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Employment Tax Evasion Schemes You Need to Avoid

employment tax evasion schemesAll businesses in the United States which hire employees are legally required to pay employment taxes to the IRS. These employment taxes consist of two separate taxes: social security tax and Medicare tax.

Social Security Tax – The current tax rate for social security taxes is 6.2 percent for employees and 6.2 percent for employers, or 12.4 percent total.

Medicare Tax – The current tax rate for Medicare Tax is 1.45 percent for employees and 1.45 percent for employers, or 2.9 percent total. An additional .9 percent tax must also be paid for all wages totaling over $200,000 for individual employees or $250,000 for married couples.

The IRS requires that employees pay half of the total amount of taxes owed out of their own pockets, while at the same time withholding the other half from their employees’ paychecks. That money must then be sent to the IRS, or another authorized financial institution, on a regular basis. Unfortunately, however, often many employers seek to withhold their tax burden for their own personal gain. Below are some of the most commonly used employment tax avoidance schemes.

Pyramiding

Pyramiding is the process where a business will withhold taxes from the paychecks of its employees, but then intentionally fail to pay the owed taxes to the IRS. Pyramiding, for all intents and purposes, is simple theft. Many businesses that use the pyramid tax evasion scheme will file for bankruptcy in order to discharge any liabilities they may have accrued. They will start new businesses using a different name to begin their tax evasion schemes all over again.

Paying Employees in Cash

One of the most commonly used forms of tax evasion schemes employed by businesses is to simply pay their employees in cash.  By paying their employees – either wholly or partially in cash – many businesses try to avoid paying the correct amount of employment tax. While paying employees in cash is entirely legal, it makes detecting wrongdoing difficult for the IRS, and defrauds employees of social security and Medicare benefits in the future.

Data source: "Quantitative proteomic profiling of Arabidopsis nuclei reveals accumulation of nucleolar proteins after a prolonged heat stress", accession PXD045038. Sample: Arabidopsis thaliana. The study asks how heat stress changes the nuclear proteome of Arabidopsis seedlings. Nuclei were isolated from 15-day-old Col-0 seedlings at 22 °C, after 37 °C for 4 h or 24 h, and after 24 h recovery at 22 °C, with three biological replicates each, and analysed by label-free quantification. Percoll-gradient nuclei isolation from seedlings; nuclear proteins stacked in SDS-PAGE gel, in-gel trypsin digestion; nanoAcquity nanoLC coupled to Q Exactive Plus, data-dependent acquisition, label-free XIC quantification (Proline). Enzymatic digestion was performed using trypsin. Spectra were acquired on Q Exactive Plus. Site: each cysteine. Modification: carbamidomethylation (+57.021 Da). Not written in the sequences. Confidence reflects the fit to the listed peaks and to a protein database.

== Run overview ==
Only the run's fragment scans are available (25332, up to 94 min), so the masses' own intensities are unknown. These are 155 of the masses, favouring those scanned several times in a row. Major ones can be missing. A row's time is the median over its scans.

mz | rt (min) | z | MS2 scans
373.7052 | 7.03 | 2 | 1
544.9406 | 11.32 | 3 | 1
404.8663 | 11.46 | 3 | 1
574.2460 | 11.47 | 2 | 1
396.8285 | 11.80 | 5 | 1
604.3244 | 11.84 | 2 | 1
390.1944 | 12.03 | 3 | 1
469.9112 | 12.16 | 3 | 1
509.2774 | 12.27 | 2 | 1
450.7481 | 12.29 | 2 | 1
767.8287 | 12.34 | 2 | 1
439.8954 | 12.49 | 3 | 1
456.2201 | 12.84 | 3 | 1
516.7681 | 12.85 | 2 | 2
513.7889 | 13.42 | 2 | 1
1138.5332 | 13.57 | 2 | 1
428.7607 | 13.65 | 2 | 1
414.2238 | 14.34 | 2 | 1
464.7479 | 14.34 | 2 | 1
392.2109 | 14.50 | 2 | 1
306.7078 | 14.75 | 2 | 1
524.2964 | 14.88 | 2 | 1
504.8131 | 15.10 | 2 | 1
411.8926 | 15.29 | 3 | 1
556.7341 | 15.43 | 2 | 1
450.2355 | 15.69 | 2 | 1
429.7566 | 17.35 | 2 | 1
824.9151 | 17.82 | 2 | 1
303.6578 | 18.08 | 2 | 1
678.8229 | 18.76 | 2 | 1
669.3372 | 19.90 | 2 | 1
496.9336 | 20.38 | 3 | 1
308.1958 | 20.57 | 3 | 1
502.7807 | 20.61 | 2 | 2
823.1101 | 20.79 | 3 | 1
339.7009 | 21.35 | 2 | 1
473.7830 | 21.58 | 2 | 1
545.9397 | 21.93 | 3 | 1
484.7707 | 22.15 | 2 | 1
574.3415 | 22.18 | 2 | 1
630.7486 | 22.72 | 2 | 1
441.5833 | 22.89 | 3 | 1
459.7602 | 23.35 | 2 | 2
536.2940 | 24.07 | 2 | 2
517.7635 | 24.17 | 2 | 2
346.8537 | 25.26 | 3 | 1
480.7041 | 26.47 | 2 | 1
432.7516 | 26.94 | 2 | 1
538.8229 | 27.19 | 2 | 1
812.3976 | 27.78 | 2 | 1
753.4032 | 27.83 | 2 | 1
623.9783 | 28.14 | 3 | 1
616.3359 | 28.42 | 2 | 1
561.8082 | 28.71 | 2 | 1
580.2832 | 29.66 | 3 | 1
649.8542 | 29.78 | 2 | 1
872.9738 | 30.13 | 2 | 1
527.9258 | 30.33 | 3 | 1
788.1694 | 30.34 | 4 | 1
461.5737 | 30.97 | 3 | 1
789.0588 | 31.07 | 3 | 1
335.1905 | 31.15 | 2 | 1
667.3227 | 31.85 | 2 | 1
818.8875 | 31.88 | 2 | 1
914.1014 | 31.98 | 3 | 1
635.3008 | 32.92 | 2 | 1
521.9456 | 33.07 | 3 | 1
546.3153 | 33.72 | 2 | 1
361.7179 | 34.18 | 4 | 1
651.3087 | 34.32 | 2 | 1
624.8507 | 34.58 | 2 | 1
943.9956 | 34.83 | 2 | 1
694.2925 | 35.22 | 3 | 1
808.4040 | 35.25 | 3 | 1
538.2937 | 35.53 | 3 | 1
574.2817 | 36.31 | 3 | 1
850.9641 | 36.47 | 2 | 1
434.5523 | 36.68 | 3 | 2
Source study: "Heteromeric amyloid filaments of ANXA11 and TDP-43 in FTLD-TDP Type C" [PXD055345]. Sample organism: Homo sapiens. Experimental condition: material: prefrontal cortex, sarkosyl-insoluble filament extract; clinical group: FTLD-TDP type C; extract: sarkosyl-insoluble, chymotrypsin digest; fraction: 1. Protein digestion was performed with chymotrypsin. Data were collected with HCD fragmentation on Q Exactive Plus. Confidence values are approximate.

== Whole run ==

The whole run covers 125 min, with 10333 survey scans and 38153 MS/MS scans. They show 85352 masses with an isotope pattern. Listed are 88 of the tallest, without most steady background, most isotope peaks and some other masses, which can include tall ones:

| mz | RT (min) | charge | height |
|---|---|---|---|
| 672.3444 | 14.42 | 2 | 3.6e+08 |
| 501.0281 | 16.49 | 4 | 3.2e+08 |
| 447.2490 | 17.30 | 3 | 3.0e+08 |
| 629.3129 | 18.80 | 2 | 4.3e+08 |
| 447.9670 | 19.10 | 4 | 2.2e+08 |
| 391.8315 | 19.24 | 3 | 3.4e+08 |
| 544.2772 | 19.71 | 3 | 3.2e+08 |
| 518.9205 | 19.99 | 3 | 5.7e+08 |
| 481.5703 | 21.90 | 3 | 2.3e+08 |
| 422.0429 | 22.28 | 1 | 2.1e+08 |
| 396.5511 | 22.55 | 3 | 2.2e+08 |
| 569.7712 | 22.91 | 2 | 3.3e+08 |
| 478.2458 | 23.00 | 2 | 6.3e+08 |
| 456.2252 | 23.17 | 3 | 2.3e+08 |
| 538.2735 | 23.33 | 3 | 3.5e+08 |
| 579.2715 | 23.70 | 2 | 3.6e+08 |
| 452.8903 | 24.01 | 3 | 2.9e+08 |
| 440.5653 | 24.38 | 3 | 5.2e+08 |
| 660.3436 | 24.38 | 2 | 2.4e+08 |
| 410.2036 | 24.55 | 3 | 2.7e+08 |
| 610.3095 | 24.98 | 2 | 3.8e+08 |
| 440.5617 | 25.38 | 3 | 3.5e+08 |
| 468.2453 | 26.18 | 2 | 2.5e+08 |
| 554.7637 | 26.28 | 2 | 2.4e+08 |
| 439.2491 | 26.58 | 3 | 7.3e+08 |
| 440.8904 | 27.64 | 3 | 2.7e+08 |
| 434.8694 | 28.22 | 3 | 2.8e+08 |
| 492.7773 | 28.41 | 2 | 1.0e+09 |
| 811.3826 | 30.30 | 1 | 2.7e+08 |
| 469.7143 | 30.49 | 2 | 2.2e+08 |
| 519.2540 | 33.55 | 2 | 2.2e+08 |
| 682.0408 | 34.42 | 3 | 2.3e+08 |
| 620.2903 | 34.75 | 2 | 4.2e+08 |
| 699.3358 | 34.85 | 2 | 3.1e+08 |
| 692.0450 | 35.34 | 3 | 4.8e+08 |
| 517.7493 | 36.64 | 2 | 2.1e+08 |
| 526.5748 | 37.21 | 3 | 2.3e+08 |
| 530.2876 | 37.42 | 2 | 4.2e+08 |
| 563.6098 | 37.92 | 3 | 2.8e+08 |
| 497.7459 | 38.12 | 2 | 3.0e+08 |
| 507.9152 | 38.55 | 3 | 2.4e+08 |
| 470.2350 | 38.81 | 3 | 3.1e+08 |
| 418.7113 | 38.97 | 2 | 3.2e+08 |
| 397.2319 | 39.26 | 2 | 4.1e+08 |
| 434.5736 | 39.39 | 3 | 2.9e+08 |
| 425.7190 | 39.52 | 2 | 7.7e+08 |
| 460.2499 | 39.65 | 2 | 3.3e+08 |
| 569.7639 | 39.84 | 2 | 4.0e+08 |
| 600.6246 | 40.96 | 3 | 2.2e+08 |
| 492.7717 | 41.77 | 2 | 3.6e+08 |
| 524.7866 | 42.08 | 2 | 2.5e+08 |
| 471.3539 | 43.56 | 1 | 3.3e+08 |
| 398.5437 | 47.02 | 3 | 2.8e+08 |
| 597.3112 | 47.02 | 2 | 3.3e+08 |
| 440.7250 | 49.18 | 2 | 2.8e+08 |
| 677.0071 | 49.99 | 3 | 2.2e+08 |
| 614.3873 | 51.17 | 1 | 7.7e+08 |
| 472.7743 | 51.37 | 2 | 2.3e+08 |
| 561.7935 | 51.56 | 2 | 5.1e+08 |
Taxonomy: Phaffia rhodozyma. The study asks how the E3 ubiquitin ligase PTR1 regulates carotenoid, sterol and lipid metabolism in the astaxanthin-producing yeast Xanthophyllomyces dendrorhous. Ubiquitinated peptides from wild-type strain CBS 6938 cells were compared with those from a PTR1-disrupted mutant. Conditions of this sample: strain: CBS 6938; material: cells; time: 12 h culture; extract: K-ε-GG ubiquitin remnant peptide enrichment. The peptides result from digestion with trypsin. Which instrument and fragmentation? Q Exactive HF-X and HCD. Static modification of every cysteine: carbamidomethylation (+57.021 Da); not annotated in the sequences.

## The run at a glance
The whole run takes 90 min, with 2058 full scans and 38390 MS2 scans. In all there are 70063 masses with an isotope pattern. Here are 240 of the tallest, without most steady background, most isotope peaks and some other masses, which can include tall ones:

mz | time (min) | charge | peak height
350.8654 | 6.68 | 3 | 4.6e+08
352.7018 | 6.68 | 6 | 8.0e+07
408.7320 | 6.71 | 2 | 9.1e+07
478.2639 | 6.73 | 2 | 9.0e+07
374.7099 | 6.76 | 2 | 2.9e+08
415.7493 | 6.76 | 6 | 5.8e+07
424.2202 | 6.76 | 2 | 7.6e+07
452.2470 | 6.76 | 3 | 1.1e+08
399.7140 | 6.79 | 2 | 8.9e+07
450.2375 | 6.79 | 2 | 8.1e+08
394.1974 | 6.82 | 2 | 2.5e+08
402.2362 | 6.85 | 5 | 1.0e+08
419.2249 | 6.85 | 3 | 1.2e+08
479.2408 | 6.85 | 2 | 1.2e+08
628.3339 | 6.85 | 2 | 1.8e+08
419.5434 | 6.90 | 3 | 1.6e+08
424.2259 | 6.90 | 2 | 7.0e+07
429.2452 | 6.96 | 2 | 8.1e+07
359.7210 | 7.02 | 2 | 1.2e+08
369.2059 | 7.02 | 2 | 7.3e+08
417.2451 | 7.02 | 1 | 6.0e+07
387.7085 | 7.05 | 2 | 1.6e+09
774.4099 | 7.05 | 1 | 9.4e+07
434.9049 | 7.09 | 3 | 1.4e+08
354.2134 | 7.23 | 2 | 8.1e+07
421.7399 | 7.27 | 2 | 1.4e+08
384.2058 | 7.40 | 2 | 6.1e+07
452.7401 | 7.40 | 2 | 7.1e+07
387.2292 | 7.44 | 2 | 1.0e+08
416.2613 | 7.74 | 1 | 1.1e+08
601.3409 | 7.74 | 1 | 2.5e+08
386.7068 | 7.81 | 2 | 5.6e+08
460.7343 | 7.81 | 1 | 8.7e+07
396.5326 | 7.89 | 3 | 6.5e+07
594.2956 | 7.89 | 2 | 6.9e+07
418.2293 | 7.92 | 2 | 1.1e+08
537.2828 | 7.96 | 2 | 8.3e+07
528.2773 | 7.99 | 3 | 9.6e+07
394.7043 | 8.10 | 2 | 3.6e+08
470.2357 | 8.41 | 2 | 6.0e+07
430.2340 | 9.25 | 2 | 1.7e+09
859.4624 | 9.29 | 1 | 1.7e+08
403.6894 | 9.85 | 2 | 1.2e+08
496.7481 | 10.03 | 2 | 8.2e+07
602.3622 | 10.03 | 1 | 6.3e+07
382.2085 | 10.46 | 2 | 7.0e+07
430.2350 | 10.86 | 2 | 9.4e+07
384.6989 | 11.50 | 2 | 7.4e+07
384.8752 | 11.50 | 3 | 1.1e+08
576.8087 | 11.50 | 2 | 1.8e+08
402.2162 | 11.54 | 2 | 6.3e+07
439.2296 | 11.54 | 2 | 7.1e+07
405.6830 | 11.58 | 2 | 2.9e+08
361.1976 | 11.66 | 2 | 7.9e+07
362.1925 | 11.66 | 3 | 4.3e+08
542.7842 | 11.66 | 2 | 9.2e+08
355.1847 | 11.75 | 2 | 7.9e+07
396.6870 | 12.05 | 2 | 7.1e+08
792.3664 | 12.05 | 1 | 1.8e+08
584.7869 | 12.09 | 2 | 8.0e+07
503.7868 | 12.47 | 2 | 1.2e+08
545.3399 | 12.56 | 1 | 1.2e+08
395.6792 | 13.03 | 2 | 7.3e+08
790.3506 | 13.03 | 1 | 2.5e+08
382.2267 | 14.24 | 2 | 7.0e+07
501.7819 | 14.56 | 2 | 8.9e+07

Employee Leasing

Another commonly abused-yet-legal technique businesses use to evade taxes is employee leasing. Employee leasing is when a business contracts an outside business to handle the bulk of their administrative, personnel and payroll concerns for their employees. Often, these companies will fail to report any portion of the collected employment taxes to the IRS. Instead, these taxes are usually spent by the business owners for their own personal benefit. In addition, these companies often dissolve, leaving huge sums of unpaid taxes in their wake.

Filing False Returns

Another common employment tax scheme a business may employ is simply falsifying their payroll tax returns. By purposely understating the number of wages for which taxes are owed, many unscrupulous business owners try to avoid their tax burden.

Employment Tax Issues? We’re Here to Help

The penalties which can be incurred for employment tax avoidance can be extremely severe. For that reason, if you have been accused of operating an employment tax avoidance scheme, you need to immediately seek legal counsel.

At Ayar Law, we represent businesses with state and federal tax problems that require creative solutions. We focus entirely on tax problem resolutions and giving our clients the fresh start they need. We’ll work directly with you and strive to give you the best solution for your individual situation. So, if you’re having tax troubles call Ayar Law today at (800) 571-7175 for a free, no-obligation tax advice.